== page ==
On Wenger, the fans, and the ‘sceptical environment’
Morning all, welcome to a new week and welcome to an Interlull. Perhaps a timely one, as we might come back with a couple of extra players if injuries heal the way we might like, and the chance to regroup and take stock of what’s going to be a curious, if probably predictable, final couple of months of the season.
It’s as you were at the top after this weekend. Wins for Leicester and Sp*rs mean we’re 11 and and 6 points behind them respectively, although we do have a game in hand. All we can do is try and win, and hope two teams that between them have lost as many as we have this season suddenly hit a wall of some kind.
Even the most optimistic, glass half full, fan would surely struggle to make a good case for that happening. Of course you never know in football, anything can happen blah blah blah, but it would be in the realms of preposterous if it did.
Focus this morning will be on some comments from Arsene Wenger after the Everton game where he seemed to point the finger at fans for a lack of support in recent weeks. He referred specifically to the 2-2 draw with Sp*rs as a game that should have garnered more praise from fans, saying:
What hurts me is that at the important moment of the season we played in a sceptical environment. I think after the Tottenham game where we played a very good game with 10 men against 11 and came back to 2-2, I couldn’t understand why – at the moment when you need everyone behind the team – we had to hit that storm.
From the media, OK. From our fans? It is a bit more difficult to take.
I never complain about critics, especially when they are turned against me. But we have to get the fans behind us with our attitude, and make sure that they stand behind the team until the end of the season.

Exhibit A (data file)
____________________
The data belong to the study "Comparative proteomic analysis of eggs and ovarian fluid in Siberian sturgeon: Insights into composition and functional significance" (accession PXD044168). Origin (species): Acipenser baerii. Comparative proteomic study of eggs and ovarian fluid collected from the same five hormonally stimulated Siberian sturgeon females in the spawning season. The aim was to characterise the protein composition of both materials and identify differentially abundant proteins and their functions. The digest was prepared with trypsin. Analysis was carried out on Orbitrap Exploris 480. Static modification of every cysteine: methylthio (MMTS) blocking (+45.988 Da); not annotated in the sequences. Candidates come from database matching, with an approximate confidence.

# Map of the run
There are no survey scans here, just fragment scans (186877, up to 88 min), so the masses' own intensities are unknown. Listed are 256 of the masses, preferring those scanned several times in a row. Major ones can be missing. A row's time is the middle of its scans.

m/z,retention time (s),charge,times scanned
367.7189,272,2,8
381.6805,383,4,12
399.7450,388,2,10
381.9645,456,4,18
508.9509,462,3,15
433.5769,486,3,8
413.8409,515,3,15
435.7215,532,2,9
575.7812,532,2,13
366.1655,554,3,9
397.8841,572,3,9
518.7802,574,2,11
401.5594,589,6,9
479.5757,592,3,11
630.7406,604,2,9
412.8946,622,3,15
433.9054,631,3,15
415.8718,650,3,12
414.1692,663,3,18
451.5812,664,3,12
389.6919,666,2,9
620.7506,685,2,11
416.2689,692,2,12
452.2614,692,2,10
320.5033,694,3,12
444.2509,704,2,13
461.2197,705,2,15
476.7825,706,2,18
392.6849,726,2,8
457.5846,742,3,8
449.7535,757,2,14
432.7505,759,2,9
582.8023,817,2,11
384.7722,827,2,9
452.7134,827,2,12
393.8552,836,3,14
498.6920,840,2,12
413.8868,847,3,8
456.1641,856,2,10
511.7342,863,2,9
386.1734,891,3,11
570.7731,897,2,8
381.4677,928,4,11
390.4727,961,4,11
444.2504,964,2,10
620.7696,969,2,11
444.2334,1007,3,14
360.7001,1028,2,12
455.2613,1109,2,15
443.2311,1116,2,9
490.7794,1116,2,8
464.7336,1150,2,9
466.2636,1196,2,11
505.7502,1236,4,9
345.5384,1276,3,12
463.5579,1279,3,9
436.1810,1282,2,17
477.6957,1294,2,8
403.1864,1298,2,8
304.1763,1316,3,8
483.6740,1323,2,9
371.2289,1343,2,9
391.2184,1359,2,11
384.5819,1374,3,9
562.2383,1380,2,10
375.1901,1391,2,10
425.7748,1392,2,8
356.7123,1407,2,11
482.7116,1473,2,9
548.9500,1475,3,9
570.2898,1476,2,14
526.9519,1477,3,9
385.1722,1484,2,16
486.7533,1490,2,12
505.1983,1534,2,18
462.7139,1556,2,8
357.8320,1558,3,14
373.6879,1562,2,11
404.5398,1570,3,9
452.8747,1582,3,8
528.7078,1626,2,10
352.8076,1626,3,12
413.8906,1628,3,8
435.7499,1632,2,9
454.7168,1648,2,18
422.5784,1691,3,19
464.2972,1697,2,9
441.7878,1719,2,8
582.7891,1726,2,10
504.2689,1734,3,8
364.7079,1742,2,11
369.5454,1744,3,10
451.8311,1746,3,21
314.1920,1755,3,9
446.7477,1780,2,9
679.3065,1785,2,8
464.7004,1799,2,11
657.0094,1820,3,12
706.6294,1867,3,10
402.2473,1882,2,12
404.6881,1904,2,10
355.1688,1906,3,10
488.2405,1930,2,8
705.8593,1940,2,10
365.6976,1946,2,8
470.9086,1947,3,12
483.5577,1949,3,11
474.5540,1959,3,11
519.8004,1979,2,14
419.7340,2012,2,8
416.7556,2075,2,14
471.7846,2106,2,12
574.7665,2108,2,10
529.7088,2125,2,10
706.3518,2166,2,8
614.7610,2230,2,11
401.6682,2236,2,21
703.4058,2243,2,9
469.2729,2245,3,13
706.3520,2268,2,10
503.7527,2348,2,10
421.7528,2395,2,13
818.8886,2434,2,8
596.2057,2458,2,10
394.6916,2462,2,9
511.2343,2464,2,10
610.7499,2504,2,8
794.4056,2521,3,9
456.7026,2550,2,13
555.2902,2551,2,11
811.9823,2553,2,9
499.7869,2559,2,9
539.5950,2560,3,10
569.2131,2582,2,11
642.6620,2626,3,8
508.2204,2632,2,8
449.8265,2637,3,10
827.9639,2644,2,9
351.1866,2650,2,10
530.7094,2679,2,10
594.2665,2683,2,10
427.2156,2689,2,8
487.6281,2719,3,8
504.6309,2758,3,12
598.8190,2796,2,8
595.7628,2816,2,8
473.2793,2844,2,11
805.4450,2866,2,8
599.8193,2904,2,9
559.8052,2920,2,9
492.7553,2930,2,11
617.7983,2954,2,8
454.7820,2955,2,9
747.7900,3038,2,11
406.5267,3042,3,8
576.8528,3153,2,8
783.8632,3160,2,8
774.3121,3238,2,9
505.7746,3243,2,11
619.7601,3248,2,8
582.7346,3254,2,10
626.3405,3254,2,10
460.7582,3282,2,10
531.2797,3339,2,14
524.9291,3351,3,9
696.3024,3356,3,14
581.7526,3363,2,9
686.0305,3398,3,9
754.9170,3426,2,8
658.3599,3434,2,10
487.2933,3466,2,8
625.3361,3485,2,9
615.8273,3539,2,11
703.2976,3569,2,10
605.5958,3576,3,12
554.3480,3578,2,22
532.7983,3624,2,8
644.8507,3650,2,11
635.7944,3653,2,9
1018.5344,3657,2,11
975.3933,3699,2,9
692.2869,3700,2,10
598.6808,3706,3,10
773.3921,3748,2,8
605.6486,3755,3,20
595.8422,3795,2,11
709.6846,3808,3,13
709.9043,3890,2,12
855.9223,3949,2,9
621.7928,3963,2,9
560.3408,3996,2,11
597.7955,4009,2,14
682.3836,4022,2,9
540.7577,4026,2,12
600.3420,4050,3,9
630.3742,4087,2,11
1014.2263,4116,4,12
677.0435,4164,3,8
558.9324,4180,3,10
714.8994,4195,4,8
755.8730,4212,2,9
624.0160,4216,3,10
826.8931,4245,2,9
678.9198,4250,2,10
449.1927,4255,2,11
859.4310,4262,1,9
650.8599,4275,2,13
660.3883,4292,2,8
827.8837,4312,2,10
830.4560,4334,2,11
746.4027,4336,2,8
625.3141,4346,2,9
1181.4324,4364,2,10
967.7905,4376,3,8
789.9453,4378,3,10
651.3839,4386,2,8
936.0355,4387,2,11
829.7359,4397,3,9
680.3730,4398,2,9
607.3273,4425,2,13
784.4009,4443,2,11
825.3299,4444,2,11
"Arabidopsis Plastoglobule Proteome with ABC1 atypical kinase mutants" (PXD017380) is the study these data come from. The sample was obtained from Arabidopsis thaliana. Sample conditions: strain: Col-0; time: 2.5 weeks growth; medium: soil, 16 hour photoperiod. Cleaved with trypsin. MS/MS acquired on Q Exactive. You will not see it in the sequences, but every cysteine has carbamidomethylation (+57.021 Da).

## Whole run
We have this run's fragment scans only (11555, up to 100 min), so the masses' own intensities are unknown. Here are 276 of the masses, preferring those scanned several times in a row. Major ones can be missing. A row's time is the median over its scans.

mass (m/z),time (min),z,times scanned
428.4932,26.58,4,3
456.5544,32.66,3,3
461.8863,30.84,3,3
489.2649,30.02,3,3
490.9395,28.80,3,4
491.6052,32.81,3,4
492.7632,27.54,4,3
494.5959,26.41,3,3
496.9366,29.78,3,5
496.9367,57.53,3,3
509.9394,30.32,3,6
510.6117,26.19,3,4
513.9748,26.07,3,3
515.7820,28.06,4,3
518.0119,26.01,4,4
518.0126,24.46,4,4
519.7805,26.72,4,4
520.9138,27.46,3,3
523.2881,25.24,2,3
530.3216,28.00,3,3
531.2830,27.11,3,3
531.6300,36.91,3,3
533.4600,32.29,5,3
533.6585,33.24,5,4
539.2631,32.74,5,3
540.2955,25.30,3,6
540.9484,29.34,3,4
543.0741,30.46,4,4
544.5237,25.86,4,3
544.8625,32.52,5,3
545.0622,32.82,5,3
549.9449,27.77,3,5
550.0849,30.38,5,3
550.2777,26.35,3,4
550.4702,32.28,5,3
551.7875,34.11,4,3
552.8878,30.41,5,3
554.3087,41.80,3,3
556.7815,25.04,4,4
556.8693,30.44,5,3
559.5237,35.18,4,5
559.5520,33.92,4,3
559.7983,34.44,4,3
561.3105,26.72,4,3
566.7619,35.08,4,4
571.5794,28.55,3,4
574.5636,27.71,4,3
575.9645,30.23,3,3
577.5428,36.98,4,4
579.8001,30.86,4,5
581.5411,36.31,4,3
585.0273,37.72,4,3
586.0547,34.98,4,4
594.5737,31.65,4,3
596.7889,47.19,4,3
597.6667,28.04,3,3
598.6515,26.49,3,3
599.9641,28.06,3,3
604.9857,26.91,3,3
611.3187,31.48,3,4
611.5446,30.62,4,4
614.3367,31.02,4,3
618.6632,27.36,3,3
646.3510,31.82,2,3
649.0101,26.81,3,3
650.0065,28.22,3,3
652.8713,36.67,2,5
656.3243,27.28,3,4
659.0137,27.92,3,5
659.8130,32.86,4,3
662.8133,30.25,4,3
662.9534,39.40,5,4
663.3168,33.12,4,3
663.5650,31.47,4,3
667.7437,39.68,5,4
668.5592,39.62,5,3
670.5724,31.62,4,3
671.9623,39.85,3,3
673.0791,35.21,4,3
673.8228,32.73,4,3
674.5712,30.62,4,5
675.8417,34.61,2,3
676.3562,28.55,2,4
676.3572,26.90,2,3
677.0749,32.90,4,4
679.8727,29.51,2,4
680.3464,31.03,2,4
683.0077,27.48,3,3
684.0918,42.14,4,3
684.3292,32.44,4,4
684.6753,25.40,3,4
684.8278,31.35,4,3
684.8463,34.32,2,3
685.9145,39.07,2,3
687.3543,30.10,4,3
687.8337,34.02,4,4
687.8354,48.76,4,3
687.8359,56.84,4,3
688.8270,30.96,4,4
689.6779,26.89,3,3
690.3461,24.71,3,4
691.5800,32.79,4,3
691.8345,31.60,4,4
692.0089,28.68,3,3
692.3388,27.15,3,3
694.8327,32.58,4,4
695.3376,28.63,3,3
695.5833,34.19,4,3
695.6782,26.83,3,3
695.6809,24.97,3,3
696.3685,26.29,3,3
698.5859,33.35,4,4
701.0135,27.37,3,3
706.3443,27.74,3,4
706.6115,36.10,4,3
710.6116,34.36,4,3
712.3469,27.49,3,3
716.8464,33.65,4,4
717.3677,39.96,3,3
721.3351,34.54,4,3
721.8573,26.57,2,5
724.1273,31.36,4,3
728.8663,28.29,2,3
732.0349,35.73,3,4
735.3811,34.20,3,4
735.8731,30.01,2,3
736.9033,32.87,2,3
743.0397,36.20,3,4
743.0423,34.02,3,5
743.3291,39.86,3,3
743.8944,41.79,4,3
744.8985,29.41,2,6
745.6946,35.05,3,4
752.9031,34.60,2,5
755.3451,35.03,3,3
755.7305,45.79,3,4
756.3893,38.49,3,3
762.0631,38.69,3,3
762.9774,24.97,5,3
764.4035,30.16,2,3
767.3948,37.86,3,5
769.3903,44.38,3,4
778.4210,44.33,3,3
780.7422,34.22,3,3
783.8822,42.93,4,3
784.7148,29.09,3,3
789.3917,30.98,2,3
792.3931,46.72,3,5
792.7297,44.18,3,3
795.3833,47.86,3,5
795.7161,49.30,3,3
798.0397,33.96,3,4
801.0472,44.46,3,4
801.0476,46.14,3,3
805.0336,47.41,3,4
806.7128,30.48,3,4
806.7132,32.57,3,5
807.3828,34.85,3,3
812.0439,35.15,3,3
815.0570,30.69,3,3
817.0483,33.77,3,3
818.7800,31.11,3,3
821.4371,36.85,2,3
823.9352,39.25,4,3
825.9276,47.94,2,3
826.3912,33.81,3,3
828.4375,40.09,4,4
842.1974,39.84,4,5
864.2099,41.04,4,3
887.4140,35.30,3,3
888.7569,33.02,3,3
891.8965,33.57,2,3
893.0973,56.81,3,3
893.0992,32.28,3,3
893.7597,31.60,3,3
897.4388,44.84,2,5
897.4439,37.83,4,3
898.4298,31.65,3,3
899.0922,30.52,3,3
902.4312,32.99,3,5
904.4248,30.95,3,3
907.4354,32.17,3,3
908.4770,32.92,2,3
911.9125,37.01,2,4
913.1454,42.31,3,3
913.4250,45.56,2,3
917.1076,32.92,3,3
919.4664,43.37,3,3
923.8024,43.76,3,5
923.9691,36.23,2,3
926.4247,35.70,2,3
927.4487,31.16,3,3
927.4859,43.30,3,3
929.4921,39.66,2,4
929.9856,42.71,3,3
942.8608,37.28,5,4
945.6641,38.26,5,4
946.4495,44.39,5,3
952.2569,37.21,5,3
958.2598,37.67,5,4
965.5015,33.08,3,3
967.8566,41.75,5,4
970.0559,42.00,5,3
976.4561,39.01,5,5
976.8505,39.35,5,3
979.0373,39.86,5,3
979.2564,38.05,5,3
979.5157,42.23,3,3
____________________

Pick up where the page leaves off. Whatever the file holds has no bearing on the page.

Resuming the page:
I think there’s something interesting about the way Arsene Wenger has been talking in recent weeks. He’s a man who is long enough in the job to know what way people are going to respond to what he says. Take the quotes last week in which he said:
I built the club, and the way I did it was with hard work. I had no external resources. Compare the club when I arrived and how it is today. It is moved forward, and without any help from anybody.
They provoked some anger from people who took them to mean he was dismissing what came before, as if Arsenal only existed under Arsene Wenger. Yet we know fine well Wenger is aware of the history and traditions of the club, he’s referenced them countless times, and has always said they’re an important part of what makes Arsenal great.
So, was it just a clumsy turn of phrase to talk about his time at the club, in which he has done a lot to move Arsenal into the modern era? Or perhaps a more deliberate choice of words to stick it a little to his detractors. I think probably the former, as he’d credit people with that much nous, but he must also know in this current climate that anything that might raise the hackles is to be best avoided. And there’s no escaping the fact it was a poor choice of words.
Similarly, he must know that fans are hugely disgruntled. It’s apparent at every game, in every section of the media, in every press conference, and the reason for that is our form, and the fact we’re heading into the final stretch of the season looking for miracles to overtake Leicester and Sp*rs, for goodness sake. We’re not behind the big spenders and the established Premier League winners, but two clubs with no pedigree at this end of the table at all.
Fans feel like a massive opportunity to win the league has been wasted, and that’s why there’s so much unrest. Some of it, of course, goes too far. I regularly see comments from people who say they want us to lose. I see comments from people who say that even if we’d won the league this season they’d want Wenger to go. It shows that even a manager doing exactly what they want another manager to do isn’t enough.